In the novel's very bizarre first scene, Alice Heath - posing as a blind women with guide dog - is going to see a psychiatrist. Alice, who lives with a dysfunctional family of sister and brother, father, and sister's fiance, wants to discuss all of this (especially her blinded by an accident sister) with the doctor.
In the next scene, we return to the house. Kelsey, Alice's sister, is preparing for a visit from her brother's girlfriend. The relationships in the household are strained. Everyone tiptoes around Kelsey and her feelings, trying to please her.
For the first 70 pages (of my 191 page edition), the relationships within the household and outside of the family are explored. At this point, someone in the cast of characters dies, and Inspector Sands is brought in to investigate.
Inspector Sands is fairly unusual for a detective.
He would have preferred to be without face or body, if other people would conform. Since this was impossible he did the next best thing and ignored his possession of both to such an extent that he could not have described himself accurately on a police bulletin. He knew roughly that he was middle-sized and middle-aged but appeared taller because he was thin, and older, because he was constantly tired.Regardless, he is my favorite character. He shows up in only one more mystery by Millar, and I wish she had written more novels using him as the detective.
This was the perfect re-introduction to Margaret Millar's mystery novels. I have read some of her books when I was younger but I have little memory of them. This one is close to the basic police procedural mystery, but goes beyond that, delving into the psychology of the family relationships.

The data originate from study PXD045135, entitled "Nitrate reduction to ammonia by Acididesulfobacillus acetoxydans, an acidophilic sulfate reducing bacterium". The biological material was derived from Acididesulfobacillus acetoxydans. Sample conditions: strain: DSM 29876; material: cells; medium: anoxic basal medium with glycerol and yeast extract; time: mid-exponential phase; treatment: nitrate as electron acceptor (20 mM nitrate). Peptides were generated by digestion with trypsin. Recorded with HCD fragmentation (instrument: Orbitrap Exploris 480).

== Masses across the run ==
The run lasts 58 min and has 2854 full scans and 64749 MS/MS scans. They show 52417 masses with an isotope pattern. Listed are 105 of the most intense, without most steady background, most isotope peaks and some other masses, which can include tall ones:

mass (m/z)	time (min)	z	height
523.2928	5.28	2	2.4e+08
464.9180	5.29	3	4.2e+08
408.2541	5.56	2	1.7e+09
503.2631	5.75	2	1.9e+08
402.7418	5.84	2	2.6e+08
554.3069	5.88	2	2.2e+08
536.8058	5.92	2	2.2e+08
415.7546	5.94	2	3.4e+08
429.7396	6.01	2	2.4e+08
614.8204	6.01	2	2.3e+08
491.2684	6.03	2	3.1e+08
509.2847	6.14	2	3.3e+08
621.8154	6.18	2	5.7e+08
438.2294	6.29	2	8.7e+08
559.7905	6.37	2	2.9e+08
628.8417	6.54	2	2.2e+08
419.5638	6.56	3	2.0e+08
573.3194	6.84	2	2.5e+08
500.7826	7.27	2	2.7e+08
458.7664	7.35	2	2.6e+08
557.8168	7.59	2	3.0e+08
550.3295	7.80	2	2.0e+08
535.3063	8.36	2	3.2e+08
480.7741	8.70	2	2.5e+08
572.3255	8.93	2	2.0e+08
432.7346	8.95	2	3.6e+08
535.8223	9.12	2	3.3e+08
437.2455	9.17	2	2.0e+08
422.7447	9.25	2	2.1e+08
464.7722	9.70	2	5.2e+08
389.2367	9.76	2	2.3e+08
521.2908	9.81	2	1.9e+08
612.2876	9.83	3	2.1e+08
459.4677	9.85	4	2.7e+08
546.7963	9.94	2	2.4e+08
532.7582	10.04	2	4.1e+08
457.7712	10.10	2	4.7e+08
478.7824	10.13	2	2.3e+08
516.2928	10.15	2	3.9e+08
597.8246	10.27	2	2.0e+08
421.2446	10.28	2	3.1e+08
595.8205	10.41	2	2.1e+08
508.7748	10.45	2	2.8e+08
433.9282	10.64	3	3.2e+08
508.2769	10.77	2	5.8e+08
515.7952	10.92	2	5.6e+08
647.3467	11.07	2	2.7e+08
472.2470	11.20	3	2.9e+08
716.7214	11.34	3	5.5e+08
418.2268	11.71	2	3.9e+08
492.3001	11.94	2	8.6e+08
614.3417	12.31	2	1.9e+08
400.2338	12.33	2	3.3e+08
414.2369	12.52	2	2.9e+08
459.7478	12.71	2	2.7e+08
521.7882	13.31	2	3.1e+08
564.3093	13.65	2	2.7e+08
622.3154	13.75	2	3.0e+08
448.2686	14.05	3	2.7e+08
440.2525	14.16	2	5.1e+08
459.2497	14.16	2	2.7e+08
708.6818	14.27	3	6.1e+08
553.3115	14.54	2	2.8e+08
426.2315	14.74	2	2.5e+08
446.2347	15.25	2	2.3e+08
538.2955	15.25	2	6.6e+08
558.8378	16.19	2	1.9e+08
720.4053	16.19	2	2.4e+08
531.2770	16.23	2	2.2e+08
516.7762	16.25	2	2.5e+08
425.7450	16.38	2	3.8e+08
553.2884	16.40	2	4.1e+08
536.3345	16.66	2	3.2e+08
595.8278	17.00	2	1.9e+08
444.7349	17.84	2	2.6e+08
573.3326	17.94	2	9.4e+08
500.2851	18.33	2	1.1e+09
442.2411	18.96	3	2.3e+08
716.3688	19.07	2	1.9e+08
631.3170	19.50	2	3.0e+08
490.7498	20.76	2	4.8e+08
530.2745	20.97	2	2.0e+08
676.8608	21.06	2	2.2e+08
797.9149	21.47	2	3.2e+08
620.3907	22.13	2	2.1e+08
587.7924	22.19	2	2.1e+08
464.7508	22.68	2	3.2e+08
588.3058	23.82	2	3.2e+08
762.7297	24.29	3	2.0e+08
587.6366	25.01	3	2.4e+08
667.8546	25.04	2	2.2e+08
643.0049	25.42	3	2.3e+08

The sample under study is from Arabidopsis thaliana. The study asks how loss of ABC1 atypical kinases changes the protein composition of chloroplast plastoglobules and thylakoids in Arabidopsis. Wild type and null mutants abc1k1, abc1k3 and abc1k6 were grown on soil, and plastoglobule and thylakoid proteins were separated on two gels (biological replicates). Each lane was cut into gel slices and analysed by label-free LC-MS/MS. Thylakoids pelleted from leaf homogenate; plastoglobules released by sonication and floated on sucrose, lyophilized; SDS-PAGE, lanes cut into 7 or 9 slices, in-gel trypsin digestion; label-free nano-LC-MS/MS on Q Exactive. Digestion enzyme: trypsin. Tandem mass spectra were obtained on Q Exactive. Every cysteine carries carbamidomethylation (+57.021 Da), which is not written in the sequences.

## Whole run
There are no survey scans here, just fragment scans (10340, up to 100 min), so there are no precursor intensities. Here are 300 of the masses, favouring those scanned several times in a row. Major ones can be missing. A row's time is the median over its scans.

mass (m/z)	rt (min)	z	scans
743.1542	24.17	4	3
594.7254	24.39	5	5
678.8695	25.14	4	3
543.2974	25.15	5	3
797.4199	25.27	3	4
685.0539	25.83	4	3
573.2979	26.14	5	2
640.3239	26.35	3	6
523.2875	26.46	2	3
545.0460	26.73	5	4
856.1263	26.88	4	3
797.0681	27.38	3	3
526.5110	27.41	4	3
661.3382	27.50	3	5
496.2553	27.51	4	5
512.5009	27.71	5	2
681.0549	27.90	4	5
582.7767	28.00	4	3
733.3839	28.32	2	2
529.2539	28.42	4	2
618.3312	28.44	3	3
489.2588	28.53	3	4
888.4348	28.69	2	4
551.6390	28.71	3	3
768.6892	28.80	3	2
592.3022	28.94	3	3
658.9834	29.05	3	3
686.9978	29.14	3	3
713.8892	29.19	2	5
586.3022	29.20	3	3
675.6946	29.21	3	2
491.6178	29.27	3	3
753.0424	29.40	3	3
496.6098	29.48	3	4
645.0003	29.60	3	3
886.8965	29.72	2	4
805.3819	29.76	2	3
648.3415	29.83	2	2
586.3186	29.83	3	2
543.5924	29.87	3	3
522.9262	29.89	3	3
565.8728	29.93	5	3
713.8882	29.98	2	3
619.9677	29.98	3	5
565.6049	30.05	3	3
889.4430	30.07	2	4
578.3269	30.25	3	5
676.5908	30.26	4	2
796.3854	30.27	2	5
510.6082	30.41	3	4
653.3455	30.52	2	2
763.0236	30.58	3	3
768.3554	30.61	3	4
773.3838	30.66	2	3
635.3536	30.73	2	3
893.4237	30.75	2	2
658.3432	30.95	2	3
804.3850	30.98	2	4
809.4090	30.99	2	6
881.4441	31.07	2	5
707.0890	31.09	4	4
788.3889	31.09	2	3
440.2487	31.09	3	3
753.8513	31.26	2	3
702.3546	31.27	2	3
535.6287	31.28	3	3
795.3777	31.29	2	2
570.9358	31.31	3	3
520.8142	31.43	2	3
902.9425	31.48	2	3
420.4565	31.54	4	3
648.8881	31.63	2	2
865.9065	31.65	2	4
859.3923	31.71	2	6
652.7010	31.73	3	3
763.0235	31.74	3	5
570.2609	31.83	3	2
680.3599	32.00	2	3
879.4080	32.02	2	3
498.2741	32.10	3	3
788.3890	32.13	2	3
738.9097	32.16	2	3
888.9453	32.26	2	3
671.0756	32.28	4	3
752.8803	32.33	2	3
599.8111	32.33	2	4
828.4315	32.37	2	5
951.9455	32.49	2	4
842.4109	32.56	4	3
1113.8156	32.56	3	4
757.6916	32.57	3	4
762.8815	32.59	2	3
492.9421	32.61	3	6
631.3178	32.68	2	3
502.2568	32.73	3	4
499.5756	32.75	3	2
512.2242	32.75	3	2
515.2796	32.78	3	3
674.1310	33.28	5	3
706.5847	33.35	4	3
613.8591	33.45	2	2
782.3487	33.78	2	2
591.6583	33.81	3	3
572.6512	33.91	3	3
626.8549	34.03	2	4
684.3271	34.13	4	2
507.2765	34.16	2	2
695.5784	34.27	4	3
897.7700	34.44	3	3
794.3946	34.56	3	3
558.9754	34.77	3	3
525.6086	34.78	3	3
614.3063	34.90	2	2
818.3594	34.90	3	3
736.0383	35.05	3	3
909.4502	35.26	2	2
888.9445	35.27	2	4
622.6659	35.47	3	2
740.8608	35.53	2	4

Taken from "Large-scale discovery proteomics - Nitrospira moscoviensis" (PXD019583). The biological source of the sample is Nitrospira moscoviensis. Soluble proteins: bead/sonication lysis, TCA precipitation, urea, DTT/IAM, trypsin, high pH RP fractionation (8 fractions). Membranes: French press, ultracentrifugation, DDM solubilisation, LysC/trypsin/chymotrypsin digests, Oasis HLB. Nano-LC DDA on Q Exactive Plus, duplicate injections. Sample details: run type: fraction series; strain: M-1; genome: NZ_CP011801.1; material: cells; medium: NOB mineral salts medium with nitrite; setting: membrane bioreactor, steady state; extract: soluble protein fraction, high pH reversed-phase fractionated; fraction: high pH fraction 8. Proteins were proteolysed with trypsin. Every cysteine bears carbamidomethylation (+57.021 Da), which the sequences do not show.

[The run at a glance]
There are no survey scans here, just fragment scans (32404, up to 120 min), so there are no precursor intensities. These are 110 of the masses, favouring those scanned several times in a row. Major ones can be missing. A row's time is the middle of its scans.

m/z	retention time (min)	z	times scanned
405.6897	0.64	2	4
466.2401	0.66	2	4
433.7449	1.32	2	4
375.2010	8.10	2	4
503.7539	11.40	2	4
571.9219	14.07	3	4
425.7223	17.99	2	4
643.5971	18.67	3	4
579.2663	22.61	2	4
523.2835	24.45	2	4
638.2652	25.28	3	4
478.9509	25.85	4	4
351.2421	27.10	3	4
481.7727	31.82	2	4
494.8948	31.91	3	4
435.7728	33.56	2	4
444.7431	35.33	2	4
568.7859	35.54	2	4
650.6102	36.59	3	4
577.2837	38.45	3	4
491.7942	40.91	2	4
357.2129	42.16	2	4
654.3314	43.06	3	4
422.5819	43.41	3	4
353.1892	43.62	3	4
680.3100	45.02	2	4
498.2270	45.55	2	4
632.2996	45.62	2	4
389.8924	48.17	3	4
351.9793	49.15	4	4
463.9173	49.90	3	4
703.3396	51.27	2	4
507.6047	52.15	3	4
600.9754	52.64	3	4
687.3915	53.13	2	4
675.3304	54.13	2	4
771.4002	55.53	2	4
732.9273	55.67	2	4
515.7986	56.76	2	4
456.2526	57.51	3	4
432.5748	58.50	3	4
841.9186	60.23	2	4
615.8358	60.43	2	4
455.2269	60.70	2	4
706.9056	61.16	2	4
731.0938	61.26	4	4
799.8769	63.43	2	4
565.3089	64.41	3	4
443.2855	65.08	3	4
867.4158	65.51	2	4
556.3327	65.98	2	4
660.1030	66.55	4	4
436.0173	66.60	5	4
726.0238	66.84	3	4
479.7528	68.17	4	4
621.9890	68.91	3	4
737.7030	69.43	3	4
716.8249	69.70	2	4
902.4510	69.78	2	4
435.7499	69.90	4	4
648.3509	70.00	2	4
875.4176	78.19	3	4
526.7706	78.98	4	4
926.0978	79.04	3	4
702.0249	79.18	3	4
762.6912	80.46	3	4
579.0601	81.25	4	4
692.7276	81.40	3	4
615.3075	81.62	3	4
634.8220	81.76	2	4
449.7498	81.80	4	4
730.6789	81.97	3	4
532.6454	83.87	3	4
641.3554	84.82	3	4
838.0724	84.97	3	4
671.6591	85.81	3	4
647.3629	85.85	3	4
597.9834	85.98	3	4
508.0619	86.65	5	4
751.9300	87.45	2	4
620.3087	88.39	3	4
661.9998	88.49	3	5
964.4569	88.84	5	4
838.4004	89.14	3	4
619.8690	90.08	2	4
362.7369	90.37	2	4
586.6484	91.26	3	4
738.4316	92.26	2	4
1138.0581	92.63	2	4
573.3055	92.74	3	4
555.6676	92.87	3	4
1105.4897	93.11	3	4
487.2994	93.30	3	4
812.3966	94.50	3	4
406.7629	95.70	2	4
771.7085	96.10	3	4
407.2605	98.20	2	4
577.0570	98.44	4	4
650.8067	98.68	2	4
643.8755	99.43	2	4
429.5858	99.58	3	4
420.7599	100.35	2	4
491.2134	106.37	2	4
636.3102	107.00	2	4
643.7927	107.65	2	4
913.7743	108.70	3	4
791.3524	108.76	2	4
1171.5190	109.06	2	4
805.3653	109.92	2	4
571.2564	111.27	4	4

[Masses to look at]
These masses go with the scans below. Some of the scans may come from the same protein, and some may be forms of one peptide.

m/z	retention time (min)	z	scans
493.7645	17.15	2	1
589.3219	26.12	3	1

Excerpts from reviews from 1943, cited in a book of collected short stories by Millar, The Couple Next Door:
Here is a true adult novel, with wit, satire, fine characterization--and a beautiful plot of crime and mystery...and
-- Elizabeth Bullock in Chicago Sun Book Week
Heady mixture of society life, underworld plots, abnormal psychology, good detecting, and better writing.See Brian Busby's review, titled Damaged, Disfunctional, and Decadent Toronto, at The Dusty Bookcase. Brian points out a real location used in the book and includes some great paperback covers.
-- The Saturday Review
Margaret Millar wrote some books set in Canada, where she was born, and some set in Southern California, where she lived most of her adult life.
Publisher: International Polygonics, 1986 (orig. pub. 1943)
Length: 191 pages
Series: Inspector Sands, #1
Setting: Toronto, Ontario, Canada
Genre: Police Procedural
Source: Purchased at the Planned Parenthood book sale, 2013.